Lord Of The Flies Critical Analysis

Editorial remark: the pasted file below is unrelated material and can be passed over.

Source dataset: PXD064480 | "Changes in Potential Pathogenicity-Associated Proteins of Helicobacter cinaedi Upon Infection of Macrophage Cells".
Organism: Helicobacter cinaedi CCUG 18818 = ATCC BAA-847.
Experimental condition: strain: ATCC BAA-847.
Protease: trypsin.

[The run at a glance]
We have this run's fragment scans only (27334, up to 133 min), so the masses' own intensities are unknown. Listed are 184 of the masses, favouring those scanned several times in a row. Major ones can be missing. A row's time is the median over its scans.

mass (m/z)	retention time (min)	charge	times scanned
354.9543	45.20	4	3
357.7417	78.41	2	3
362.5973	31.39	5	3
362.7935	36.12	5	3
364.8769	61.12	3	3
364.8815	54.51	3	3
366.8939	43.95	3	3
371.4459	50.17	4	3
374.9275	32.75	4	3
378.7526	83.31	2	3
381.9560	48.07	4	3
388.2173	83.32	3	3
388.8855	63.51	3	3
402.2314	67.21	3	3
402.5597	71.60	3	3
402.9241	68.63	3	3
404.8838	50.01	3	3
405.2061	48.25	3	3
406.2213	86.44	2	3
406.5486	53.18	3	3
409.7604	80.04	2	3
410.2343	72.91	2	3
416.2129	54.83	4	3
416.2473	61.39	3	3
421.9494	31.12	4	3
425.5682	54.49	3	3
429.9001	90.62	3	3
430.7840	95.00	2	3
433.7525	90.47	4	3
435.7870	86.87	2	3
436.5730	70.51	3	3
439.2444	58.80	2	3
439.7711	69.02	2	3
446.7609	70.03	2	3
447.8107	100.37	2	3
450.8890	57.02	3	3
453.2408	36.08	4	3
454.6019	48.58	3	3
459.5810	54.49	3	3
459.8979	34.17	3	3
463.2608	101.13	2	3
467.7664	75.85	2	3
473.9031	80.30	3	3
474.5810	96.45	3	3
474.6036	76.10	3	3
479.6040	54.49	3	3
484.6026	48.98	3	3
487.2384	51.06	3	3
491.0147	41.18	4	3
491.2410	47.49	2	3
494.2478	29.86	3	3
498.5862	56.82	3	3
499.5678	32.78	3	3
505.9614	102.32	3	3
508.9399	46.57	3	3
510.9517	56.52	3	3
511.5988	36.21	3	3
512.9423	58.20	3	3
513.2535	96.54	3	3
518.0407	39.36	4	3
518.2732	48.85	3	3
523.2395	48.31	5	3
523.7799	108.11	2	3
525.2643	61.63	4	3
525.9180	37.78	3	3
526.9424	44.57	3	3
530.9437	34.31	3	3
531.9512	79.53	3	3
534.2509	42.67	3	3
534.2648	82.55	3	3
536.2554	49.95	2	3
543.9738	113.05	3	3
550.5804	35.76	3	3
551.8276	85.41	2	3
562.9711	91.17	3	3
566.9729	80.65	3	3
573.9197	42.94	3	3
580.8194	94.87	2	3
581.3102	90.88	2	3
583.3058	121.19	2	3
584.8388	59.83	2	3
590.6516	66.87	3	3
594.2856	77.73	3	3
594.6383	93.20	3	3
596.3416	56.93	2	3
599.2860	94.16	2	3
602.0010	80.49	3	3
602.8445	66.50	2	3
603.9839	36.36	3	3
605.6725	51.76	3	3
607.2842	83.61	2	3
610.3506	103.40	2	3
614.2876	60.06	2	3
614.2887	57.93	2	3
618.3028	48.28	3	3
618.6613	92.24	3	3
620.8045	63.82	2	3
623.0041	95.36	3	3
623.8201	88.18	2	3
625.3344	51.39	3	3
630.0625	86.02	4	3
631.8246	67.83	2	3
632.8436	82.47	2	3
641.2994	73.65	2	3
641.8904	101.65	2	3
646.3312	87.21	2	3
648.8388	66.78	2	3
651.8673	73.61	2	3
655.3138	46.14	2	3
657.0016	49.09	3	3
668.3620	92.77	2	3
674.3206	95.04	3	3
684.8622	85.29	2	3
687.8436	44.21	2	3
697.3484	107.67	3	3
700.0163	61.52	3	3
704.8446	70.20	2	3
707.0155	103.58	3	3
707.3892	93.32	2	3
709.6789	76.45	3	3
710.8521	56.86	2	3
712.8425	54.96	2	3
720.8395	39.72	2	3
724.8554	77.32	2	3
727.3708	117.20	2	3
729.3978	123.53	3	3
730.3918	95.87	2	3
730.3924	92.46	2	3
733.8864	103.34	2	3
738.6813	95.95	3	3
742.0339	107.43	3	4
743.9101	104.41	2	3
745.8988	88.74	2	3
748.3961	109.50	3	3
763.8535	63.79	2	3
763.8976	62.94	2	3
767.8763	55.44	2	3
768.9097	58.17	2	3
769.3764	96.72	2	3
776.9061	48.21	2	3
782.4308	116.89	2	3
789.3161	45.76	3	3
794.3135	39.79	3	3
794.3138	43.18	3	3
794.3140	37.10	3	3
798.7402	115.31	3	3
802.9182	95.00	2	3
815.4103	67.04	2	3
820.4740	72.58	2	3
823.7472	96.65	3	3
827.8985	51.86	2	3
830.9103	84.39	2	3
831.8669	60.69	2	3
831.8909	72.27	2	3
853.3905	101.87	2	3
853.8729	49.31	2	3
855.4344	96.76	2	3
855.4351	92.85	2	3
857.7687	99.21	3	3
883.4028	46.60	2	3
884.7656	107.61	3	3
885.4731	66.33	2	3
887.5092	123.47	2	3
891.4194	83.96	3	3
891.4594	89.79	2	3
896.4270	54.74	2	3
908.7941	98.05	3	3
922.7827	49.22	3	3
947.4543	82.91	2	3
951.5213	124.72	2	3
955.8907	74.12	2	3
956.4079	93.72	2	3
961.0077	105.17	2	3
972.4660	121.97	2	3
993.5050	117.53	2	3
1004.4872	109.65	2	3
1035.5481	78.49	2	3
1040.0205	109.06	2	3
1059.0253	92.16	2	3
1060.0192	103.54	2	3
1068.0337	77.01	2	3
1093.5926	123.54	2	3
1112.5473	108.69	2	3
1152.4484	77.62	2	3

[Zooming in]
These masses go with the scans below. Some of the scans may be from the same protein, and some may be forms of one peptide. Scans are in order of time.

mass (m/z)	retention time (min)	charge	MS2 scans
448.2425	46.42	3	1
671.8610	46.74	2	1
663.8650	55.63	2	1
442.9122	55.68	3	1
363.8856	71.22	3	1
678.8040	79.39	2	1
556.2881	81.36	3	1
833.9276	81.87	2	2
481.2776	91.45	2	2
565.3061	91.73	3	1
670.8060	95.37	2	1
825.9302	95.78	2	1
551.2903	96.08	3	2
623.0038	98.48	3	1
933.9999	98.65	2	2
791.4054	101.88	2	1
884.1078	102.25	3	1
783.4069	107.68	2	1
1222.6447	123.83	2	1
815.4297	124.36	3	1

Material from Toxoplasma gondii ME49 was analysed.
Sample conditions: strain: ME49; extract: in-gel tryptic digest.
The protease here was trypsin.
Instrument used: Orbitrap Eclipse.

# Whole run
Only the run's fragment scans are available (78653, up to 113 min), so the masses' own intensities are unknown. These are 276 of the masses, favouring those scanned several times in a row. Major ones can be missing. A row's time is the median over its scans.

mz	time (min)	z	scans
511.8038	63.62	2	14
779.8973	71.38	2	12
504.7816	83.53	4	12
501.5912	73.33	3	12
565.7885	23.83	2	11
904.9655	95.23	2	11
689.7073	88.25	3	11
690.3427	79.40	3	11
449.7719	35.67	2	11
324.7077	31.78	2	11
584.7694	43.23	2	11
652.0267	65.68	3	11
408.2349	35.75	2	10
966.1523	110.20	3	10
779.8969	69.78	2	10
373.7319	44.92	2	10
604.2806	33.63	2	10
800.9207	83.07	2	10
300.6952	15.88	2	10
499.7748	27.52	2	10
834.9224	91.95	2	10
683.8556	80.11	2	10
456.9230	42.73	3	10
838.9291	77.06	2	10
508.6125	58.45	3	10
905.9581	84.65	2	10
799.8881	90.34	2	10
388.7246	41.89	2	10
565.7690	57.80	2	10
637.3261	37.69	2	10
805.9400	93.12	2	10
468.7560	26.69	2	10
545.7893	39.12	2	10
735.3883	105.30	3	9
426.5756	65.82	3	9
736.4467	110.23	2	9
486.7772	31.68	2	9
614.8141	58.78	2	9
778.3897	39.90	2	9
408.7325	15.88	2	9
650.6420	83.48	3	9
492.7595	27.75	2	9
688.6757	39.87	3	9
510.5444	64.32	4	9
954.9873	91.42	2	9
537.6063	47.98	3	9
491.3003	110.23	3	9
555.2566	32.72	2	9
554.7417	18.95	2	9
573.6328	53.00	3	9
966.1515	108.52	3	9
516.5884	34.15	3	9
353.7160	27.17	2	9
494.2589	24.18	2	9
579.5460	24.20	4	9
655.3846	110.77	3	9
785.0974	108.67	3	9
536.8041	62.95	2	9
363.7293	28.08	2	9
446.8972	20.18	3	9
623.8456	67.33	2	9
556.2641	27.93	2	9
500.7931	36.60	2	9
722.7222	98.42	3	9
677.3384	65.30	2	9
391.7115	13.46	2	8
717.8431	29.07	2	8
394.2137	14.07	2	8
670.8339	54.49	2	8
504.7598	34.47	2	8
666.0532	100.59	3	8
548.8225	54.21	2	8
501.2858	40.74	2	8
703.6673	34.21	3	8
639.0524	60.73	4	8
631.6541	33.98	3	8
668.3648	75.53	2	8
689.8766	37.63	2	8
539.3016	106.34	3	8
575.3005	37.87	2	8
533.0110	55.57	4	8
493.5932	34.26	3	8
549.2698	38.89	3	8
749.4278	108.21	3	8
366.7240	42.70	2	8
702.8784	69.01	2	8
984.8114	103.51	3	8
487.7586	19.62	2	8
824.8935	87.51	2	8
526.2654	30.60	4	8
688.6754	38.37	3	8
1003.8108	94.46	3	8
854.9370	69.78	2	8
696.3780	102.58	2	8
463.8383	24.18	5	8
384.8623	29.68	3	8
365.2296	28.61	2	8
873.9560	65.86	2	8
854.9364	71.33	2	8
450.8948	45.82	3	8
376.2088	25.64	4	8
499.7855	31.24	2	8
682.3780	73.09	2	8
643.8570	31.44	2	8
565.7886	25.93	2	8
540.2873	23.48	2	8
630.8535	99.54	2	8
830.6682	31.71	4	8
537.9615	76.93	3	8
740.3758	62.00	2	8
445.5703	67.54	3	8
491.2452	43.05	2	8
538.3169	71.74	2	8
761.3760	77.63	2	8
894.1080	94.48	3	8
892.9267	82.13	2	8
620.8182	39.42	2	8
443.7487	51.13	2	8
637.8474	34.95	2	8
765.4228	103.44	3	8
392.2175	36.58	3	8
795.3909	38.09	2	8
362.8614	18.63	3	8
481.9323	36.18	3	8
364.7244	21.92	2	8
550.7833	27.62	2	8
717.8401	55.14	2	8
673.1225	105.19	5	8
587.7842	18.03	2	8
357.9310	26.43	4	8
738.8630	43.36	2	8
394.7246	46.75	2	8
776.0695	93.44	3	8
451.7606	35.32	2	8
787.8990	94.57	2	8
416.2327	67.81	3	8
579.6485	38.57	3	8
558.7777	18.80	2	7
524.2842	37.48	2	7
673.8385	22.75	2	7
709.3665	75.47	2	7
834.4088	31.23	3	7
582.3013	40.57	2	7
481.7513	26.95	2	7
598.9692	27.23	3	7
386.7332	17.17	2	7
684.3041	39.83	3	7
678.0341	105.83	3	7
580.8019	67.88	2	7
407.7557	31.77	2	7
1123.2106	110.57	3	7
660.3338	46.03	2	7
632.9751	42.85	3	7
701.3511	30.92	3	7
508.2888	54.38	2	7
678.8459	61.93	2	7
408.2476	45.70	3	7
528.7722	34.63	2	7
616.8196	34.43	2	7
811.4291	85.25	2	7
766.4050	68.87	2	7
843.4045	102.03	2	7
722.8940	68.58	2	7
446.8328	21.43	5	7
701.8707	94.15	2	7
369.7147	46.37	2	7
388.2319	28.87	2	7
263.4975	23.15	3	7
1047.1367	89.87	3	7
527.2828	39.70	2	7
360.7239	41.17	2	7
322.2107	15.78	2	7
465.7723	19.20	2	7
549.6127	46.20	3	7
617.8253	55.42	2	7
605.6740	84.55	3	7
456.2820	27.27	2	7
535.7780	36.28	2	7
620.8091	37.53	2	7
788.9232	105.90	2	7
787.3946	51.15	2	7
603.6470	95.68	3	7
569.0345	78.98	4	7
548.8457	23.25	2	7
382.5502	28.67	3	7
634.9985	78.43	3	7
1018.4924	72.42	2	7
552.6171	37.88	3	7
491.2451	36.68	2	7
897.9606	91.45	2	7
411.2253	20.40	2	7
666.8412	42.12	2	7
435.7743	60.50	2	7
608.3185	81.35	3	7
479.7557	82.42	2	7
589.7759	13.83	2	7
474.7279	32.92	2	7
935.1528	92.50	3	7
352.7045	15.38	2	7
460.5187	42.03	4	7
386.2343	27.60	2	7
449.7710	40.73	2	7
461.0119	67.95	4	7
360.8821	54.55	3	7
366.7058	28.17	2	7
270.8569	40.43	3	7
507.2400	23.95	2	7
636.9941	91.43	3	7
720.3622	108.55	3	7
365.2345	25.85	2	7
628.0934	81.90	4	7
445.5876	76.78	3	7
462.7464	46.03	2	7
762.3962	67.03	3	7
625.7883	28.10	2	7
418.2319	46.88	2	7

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William Golding, author of the novel, Lord of the Flies, writes about a group of teenage boys, ranging in ages, and ranks on a deserted island, with no immediate source of escape. With being the only people inhabiting the island, these kids haven't lived without adults, or in a non-established society. There are no rules, there is no chivalry, and there is no control. The boys try to gain control of each other, and build a system, and continue to search for a form of rescue. Golding uses a dead parachutist and a sow’s head to send a message to the boys that fear will overpower them and their hope of escape. The parachutist appears on a night after being shot down. Tangled in his wires, the man is dead. The boys see this figure up on the mountain as a terrifying beast. Simon, a boy with epilepsy climbs the mountain to confront all of the boy’s fears. On the mountain he has a seizure and wakes up in a daze to a sow’s head covered in blood and flies on a stick. Jack and his crude hunters had killed the sow and sacrificed her head as a gift. “This head is for the beast. It’s a gift” (137). Upon waking up, Simon sees this disgusting creature as “dim-eyed, grinning faintly, blood-blackening between the teeth” (137). In his daze Simon and the Lord of the Flies hold a conversation. The head, blackened by flies tells Simon, “Fancy thinking the Beast was something you could hunt and kill!” (143). The Lord of the Flies meant that Simon couldn’t defeat the beast. The beast was more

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